If change is inevitable and constant, we need a resilient and agile workforce in order to evolve and keep pace in today’s fast paced world, so we don’t get left behind.
Finding the right pace for change is often difficult and unique to each organisation at any given point in time. There is a fine balance to strike: you must weigh up the urgency, risk, and reward, whilst also being honest about your organisation’s internal resilience to adapt and respond. You want to move fast enough to thrive, while keeping everyone on board.
We are all aware of the important legal framework and responsibilities that kick in when managing any change which will impact upon your people (e.g. redundancies, TUPE, varying T&Cs, etc).
Compliance with the legal framework does just that – it keeps you compliant. What it doesn’t do is guarantee that your change will be successful, that your change will be viewed positively, or that people will start to work in new and different ways. The success of any change programme lies in the conditions you create for your people to thrive and evolve in a psychological safe environment.
Whatever your change is, whether it’s introducing new technology or a new performance management framework, there are several factors which will help your change programme have the meaningful and lasting impact which you’re looking for.
Buy-in starts well before a pitch. When seeking approval and buy-in, your proposals shouldn’t come as a surprise. You need to build momentum well before your proposal. People rarely like a step into the unknown.
As the phrase goes, plant the seed and water it regularly. You want your change management programme to evolve as a natural and logical next step, rather than something which feels very different and unexpected. Make it easy for them to make the transition.
Make change feel safe and familiar
People like what is known and what feels safe. Focus on the outcomes and not what’s different. We want evolution not revolution in order to be successful. Appeal to the pack mentality – create the perception that everyone is doing it. This is a great way to build buy-in, because no-one wants to be the odd one out.
Show how easy it will be to make the change – don’t overwhelm them with how new and different it is. Yes, we want a big outcome and impact, but we don’t want them to feel it is out of their reach or that it involves significantly more effort for them.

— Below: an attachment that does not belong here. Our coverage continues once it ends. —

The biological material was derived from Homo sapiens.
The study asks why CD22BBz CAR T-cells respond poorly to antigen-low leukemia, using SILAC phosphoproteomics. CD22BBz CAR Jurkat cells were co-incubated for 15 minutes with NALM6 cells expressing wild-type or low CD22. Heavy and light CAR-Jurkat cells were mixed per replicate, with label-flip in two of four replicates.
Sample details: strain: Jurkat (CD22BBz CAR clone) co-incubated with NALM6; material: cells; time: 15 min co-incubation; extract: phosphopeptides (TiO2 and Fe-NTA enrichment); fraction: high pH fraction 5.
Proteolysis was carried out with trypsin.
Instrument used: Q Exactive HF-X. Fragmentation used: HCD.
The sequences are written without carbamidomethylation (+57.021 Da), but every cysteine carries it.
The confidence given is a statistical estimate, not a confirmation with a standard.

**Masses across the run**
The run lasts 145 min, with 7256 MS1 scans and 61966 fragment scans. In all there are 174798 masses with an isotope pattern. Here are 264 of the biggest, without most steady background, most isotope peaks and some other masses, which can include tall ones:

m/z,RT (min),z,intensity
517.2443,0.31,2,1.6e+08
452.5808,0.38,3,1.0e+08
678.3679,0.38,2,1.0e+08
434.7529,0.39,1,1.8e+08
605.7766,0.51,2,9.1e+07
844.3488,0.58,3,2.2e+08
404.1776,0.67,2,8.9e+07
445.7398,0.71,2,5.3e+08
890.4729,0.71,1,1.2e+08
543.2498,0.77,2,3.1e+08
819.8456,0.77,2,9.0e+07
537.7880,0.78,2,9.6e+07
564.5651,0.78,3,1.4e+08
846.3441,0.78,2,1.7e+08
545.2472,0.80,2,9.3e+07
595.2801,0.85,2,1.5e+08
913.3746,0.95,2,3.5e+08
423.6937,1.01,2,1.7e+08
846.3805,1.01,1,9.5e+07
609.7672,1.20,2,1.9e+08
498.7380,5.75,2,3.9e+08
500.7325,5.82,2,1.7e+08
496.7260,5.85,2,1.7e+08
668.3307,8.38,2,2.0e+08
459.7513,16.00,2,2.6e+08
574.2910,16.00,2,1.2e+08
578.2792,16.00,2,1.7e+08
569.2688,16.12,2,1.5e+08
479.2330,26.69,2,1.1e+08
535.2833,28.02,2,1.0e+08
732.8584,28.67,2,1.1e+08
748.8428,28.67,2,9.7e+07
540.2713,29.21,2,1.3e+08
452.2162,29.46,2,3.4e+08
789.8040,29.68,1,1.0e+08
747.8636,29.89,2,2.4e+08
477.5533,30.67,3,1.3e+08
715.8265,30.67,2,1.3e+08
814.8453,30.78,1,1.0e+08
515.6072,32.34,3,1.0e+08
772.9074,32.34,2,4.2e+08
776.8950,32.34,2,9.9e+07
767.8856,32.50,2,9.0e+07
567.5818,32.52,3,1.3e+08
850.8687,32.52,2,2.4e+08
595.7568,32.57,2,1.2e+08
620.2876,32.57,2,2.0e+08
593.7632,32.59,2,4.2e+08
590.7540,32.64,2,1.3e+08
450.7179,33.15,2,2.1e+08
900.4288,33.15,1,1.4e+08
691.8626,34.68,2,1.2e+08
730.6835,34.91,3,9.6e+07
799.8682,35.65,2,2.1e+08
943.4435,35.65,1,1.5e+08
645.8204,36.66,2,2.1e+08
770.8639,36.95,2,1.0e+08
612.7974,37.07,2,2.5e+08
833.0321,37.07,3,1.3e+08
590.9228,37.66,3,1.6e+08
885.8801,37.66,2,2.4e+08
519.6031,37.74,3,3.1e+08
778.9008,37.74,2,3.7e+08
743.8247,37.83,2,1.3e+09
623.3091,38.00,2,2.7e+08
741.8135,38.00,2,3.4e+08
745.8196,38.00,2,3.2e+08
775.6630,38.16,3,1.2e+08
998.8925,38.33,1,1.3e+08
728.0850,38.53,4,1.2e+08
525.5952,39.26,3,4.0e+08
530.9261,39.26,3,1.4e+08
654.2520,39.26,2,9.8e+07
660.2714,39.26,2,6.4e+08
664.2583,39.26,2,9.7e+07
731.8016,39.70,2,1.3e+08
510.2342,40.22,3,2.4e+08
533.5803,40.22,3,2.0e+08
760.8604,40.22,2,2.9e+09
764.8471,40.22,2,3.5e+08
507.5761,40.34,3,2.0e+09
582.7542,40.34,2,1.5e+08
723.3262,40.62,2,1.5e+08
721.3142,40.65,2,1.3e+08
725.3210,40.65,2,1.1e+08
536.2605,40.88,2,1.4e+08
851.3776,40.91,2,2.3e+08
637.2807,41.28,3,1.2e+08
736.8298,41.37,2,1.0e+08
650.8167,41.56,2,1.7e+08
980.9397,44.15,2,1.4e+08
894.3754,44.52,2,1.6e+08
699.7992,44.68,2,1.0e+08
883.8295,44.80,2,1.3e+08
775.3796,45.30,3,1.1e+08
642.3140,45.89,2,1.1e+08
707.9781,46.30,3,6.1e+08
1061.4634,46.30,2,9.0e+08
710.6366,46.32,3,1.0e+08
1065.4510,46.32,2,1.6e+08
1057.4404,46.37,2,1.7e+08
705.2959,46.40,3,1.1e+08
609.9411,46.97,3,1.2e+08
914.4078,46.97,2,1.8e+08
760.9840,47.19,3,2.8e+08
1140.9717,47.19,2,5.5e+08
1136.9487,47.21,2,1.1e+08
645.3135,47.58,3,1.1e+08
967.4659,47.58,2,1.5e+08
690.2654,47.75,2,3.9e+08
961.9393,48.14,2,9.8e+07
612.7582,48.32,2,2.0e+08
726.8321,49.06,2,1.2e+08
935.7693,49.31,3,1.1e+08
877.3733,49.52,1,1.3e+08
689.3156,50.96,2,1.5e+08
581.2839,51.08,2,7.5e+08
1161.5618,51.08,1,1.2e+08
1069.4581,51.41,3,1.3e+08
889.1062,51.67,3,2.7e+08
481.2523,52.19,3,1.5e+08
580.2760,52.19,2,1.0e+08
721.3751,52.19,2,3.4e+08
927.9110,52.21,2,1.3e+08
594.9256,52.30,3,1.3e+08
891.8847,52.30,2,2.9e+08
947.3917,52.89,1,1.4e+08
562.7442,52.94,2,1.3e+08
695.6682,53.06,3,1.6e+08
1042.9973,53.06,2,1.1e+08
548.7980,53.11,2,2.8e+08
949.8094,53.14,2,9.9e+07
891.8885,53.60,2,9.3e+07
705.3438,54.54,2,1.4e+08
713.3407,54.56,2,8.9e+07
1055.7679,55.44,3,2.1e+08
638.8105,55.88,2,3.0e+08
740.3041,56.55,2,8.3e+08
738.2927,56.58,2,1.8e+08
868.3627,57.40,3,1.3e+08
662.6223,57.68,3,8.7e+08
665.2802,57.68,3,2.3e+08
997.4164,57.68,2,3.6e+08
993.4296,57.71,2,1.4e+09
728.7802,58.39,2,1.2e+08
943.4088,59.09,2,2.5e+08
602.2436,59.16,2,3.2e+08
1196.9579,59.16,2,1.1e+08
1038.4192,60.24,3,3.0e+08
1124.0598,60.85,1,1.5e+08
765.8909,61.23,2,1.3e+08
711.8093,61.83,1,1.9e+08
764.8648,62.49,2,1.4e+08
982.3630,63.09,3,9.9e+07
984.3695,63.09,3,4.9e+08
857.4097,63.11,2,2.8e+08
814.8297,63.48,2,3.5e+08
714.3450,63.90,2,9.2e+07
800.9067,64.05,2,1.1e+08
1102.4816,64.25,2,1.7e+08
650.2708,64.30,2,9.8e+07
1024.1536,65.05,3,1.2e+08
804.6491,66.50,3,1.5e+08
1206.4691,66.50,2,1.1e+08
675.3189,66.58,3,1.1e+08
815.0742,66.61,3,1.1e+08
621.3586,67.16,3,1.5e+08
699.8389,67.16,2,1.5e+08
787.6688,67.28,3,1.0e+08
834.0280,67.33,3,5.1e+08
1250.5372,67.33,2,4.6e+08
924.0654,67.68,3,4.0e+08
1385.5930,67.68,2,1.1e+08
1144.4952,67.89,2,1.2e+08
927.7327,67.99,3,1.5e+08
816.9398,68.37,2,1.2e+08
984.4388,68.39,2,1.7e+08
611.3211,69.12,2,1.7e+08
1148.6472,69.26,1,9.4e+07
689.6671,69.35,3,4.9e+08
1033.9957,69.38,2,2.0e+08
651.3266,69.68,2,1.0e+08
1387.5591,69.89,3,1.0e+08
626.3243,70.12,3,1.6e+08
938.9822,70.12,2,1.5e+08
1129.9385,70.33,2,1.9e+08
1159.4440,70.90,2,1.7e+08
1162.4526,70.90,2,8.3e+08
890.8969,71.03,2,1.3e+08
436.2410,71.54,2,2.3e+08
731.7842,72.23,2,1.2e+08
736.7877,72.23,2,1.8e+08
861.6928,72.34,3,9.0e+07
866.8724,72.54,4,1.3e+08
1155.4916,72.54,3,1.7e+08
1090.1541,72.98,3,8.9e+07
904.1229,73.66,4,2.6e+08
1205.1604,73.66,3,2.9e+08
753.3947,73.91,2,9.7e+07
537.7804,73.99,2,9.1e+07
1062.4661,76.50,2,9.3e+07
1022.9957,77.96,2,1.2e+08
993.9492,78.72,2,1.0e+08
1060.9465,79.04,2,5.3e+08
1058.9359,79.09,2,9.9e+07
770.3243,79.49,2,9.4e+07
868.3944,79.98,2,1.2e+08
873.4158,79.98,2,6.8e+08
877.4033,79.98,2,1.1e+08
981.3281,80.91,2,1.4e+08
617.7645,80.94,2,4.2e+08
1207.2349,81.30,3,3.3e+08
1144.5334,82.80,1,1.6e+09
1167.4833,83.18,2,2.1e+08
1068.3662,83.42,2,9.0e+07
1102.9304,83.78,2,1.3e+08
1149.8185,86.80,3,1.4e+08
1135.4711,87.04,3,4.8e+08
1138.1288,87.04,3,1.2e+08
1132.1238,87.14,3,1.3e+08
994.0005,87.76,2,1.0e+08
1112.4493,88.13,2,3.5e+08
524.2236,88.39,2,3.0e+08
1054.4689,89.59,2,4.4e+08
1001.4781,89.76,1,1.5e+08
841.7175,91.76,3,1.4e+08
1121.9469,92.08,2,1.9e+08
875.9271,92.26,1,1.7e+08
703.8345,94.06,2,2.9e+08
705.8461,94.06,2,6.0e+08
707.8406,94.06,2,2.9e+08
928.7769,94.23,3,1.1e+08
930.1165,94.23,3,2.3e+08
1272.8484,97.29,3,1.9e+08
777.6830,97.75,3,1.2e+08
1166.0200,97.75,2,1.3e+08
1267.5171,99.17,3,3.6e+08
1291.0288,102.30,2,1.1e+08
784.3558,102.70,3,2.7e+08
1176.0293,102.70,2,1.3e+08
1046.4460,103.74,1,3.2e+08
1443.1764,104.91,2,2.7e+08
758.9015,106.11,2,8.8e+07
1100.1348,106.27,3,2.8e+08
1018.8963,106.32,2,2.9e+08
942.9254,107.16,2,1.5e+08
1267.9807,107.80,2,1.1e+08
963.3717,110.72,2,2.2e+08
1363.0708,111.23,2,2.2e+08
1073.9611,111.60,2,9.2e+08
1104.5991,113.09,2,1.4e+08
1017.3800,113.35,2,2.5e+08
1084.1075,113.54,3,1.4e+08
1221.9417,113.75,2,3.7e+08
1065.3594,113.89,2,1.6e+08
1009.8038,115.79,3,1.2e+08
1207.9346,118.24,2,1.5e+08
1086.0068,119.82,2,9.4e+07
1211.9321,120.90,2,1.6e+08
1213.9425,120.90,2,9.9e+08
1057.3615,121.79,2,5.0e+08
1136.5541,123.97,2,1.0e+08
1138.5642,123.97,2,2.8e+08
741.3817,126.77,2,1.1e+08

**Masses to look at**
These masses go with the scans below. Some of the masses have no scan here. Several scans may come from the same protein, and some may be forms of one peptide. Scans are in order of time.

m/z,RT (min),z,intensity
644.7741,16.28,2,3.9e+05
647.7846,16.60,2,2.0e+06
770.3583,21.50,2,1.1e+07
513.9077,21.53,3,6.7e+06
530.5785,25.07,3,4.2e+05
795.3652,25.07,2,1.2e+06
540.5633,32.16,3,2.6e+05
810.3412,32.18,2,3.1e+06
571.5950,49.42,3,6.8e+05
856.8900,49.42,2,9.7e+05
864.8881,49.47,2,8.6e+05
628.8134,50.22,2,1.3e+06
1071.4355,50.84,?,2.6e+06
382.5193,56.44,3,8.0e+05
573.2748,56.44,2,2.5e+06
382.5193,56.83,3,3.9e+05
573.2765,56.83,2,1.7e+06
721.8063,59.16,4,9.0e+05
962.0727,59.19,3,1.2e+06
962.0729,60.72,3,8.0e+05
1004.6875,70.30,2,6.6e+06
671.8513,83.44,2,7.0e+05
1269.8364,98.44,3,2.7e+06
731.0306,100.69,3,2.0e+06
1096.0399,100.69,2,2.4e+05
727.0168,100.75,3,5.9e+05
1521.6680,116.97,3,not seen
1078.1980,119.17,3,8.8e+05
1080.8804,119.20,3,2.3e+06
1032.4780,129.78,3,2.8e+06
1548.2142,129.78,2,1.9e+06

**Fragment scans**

Focus on the worldview of your audience and align your cause
You need to understand change from their perspective. What are their views, thoughts, or feelings likely to be? You then need to find the commonalities between your cause and their worldview and align your purpose with those shared interests. You need to adjust the positioning of your message to the views and beliefs of your audience. That will inevitably mean tailoring messages differently for different stakeholders.
Persuade through compelling narrative
Emotional connection is the number one thing that gets people to change or engage. Feelings are what inspire people to act. You can create more meaningful persuasion through storytelling, rather than statistics. Statistics appeal to the logical side of the brain and justify decision making, rather than influencing decision making.
Nip negativity in the bud
Negative noise gains momentum too. If anyone is not bought in, speak with them. Invest the time to understand where there is disconnect, so you can reconnect them and realign them to your cause. This will help with your wider communication strategy: if you can understand how their train of thought developed, you can improve your positioning or approach.
Identify your change champions
These should be people who are well-liked and trusted by the very group of individuals who you are trying to influence. It’s not always helpful to front your own change proposal, it can be far more effective to have key influences fronting your campaign. The strategy for every change programme needs to be unique and tailored to your audience.
Philippa Lucarz is director of human resources at Myerscough College